More meaty is the section on How to Play Numenera. At first glance this looks like a version of the d20 system, but on second glance it seems complicated and strange. To take on a task, the game master sets a difficulty of 1-10 which then gives you a target number that’s three times the difficulty (so a difficulty 5 task is TN 15, etc). Why not just have difficulties be 1-30? Maybe they want the step-function effect of discreet values.
For individual characters they can be trained in a skill and reduce the difficulty by a step (and so the target number by 3), or they might be specialized in that skill and really great at it. Combat works the same way, but weapons do specific amounts of damage (2 points for light, 4 for medium, and 6 for heavy) rather than rolling. Armor reduces damage and ranges are immediate, short, and long.
Part 2: Characters
Time to find out who is exploring this here world and system. Character creation starts with three stats: might, speed, and intellect. Each of these stats has two components: pool which is your “raw, innate ability” while edge is your ability to use that pool. You also have a limited amount of effort which can boost your chances at succeeding at something with a given stat; the higher the stat, the more effort available.
There are also skills to consider, which can be anything you can think of including astronomy, smashing, intimidation, or escaping. Like D&DNext these provide a training bonus to certain rolls.
With these tools, you’re ready to make a character. The system uses the paradigm of a sentence with three parts to describe character generation: “I am an adjective noun who verbs.” The adjective part is the type, the noun part the descriptor, and the verb part the focus.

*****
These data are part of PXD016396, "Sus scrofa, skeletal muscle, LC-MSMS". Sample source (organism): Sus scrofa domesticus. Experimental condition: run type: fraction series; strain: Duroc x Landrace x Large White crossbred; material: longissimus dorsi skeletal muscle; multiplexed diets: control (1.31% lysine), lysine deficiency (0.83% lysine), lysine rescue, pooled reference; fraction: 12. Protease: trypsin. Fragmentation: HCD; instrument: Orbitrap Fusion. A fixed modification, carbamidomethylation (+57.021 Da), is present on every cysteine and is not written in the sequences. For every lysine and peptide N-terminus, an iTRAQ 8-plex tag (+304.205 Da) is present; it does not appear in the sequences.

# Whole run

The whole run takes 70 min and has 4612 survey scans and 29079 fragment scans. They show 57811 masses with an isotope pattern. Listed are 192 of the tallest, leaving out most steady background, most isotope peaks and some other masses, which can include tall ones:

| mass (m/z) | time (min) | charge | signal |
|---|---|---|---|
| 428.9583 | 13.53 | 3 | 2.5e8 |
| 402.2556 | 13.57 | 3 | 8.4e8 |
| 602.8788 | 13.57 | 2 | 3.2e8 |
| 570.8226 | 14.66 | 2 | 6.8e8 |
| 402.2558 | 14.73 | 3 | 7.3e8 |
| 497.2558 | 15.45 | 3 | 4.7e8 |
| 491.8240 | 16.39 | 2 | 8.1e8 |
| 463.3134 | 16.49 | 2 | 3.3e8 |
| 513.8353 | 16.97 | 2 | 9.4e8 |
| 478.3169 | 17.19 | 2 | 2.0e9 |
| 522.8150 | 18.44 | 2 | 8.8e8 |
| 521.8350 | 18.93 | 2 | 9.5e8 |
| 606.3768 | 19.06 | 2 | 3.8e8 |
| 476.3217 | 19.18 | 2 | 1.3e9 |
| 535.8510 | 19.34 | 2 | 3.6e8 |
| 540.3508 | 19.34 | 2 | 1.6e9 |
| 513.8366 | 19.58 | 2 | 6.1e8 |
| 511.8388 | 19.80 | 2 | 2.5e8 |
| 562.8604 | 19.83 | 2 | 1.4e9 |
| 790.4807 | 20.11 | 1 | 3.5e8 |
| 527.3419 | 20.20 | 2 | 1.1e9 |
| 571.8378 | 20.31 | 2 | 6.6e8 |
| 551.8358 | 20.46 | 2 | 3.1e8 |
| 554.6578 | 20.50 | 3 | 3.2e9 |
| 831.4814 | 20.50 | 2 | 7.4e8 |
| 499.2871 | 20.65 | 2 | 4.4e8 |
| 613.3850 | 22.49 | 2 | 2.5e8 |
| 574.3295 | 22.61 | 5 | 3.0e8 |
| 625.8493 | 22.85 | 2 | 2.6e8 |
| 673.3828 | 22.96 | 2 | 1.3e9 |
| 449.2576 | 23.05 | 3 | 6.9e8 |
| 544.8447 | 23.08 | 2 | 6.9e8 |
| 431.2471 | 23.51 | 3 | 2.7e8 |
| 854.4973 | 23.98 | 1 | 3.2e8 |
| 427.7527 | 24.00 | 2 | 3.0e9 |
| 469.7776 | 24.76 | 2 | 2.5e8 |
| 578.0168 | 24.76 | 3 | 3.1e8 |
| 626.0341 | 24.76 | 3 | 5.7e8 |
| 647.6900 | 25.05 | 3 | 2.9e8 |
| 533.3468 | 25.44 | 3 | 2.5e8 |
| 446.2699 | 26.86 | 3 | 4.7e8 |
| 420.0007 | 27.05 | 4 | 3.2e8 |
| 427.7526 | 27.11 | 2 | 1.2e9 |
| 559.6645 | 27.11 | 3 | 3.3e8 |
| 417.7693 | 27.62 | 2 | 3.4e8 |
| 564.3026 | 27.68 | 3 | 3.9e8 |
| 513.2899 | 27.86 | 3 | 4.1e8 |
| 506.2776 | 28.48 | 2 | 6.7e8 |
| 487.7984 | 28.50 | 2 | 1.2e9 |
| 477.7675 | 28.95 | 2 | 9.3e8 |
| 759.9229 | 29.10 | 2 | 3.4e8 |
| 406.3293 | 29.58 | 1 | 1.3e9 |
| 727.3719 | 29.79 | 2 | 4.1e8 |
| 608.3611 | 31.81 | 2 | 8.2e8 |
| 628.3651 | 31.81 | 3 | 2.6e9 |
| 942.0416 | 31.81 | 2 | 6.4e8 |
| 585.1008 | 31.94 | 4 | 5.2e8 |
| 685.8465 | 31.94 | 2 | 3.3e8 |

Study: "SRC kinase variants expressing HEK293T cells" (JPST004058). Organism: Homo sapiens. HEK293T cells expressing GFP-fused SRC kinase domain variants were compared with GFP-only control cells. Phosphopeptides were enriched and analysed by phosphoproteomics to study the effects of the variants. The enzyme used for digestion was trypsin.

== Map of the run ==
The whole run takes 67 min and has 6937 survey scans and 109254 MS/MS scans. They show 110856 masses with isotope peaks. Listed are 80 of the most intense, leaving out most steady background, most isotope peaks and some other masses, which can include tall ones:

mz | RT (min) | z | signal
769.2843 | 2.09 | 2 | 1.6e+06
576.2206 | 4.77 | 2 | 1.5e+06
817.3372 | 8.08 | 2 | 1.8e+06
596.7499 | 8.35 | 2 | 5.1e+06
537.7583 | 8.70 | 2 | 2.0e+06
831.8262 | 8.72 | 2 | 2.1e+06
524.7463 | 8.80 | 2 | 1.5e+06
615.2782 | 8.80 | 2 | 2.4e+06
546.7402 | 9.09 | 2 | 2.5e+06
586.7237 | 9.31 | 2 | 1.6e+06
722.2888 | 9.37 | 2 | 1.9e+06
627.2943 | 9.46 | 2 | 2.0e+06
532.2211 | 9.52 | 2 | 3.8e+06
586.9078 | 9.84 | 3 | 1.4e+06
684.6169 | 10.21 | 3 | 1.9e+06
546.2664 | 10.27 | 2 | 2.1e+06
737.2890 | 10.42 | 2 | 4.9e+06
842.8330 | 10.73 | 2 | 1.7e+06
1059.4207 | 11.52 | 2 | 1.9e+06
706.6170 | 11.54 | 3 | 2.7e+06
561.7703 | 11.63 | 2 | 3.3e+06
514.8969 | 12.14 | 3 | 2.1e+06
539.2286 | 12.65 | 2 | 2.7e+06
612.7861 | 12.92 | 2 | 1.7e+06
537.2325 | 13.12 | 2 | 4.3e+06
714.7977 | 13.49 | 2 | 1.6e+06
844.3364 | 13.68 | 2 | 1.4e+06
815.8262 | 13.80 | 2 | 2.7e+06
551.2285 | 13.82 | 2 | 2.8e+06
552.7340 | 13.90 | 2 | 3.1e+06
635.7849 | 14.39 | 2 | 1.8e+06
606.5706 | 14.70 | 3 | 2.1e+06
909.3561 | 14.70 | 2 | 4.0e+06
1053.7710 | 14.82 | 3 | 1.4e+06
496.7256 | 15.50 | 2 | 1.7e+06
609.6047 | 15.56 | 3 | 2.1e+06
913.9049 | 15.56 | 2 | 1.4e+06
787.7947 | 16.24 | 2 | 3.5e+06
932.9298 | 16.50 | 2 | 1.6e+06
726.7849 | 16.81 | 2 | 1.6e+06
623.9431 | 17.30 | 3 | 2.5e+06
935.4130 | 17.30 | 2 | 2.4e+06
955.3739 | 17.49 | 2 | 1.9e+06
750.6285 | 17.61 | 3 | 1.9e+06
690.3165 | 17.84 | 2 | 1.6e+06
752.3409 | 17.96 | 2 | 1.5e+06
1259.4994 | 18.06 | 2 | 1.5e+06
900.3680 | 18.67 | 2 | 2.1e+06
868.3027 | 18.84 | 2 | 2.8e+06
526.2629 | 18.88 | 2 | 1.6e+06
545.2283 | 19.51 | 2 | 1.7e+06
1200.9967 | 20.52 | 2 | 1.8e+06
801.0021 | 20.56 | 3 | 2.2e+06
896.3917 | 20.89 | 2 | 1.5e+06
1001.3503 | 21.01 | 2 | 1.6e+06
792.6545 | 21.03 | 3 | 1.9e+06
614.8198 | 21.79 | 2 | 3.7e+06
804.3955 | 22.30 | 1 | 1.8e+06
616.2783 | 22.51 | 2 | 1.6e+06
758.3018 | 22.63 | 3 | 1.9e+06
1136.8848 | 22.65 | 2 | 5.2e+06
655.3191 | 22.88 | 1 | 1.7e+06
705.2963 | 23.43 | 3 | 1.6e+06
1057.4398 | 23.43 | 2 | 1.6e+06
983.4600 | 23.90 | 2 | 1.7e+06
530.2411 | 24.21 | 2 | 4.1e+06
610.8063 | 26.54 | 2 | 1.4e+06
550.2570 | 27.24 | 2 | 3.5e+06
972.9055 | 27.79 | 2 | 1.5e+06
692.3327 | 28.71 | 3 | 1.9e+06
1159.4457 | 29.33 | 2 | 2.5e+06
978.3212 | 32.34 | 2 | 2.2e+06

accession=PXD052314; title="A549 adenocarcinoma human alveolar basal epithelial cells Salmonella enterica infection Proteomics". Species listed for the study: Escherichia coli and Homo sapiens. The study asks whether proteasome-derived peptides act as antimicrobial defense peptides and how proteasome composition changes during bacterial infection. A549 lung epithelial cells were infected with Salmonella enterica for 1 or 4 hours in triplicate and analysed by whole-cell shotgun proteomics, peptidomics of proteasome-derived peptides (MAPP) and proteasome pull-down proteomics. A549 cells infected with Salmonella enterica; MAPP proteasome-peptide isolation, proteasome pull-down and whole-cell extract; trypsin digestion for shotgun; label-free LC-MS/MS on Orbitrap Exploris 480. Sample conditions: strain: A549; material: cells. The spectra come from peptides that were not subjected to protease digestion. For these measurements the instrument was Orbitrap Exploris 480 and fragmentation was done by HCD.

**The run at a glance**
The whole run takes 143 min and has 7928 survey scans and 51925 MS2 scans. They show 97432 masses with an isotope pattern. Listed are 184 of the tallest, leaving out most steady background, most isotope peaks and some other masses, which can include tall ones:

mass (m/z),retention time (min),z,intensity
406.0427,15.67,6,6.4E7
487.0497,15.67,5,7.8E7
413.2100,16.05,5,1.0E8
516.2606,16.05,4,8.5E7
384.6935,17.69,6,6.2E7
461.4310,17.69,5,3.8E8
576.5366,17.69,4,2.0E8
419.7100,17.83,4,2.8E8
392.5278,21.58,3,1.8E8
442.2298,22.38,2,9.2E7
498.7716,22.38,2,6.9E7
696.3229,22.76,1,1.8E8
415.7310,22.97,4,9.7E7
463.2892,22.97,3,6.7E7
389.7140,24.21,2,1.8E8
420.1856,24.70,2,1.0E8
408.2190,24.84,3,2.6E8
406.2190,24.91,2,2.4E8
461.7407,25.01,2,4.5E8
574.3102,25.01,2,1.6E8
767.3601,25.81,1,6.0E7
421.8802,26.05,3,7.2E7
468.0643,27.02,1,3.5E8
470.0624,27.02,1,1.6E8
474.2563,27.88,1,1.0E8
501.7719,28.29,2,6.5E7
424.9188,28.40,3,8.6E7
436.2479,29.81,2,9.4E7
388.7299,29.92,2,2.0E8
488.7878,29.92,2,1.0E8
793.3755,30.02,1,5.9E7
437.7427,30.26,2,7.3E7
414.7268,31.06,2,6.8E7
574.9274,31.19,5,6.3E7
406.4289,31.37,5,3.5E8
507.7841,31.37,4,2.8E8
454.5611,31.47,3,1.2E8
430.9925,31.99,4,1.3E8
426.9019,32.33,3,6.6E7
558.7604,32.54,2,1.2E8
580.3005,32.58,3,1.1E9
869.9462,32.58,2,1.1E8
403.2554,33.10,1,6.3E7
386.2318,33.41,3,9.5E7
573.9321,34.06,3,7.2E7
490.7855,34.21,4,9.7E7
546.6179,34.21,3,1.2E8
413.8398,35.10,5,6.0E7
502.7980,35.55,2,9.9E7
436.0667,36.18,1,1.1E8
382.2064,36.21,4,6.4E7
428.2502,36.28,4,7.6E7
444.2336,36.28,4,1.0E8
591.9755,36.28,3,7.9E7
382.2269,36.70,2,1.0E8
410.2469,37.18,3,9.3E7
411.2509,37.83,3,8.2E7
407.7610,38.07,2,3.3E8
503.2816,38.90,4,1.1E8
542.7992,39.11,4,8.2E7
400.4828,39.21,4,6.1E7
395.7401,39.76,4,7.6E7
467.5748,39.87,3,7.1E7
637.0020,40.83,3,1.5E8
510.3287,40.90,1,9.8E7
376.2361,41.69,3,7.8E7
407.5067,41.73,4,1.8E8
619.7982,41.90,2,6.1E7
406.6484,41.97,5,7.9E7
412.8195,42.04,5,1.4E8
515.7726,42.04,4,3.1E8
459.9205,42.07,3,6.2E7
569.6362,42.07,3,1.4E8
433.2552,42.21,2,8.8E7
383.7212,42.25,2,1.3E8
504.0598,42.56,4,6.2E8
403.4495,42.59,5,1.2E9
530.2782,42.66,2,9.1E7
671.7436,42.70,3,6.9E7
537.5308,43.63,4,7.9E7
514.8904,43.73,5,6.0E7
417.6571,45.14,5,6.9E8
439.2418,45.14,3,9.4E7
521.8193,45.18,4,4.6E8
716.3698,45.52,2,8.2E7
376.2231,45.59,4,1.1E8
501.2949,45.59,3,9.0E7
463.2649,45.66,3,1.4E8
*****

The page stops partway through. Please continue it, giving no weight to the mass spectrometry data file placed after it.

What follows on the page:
The first step to creating a character is to pick a character type which gives you your stats (a set amount then more points to specialize) and your abilities at each tier (like level). The character types are…
- Glaive: Elite warriors that get fighting moves that generally cost pool points to use. These might be the ability to bypass armor, hitting extra hard with a weapon, or something more acrobatic and impressive.
- Nano: The mages of Numenera that use the omnipresent nanoswarms around the Ninth World like magic. The esoteries of nanos cover all manner of typical spell uses like telekinetic pushing, a warding barrier, or turning invisible.
- Jack: The widely-skilled jacks with their tricks of the trade are really just combinations of both of the other types.
Once you pick your character type, you pick a description like charming or learned or stron-willed that adds some in-game benefits to your character. These give you a package of abilities, skill trainings, and modifiers. You might not get every benefit from the descriptor (if you can’t you esoteries being better with some is inconsequential) but the lists of benefits are all pretty long so there’s plenty to choose from.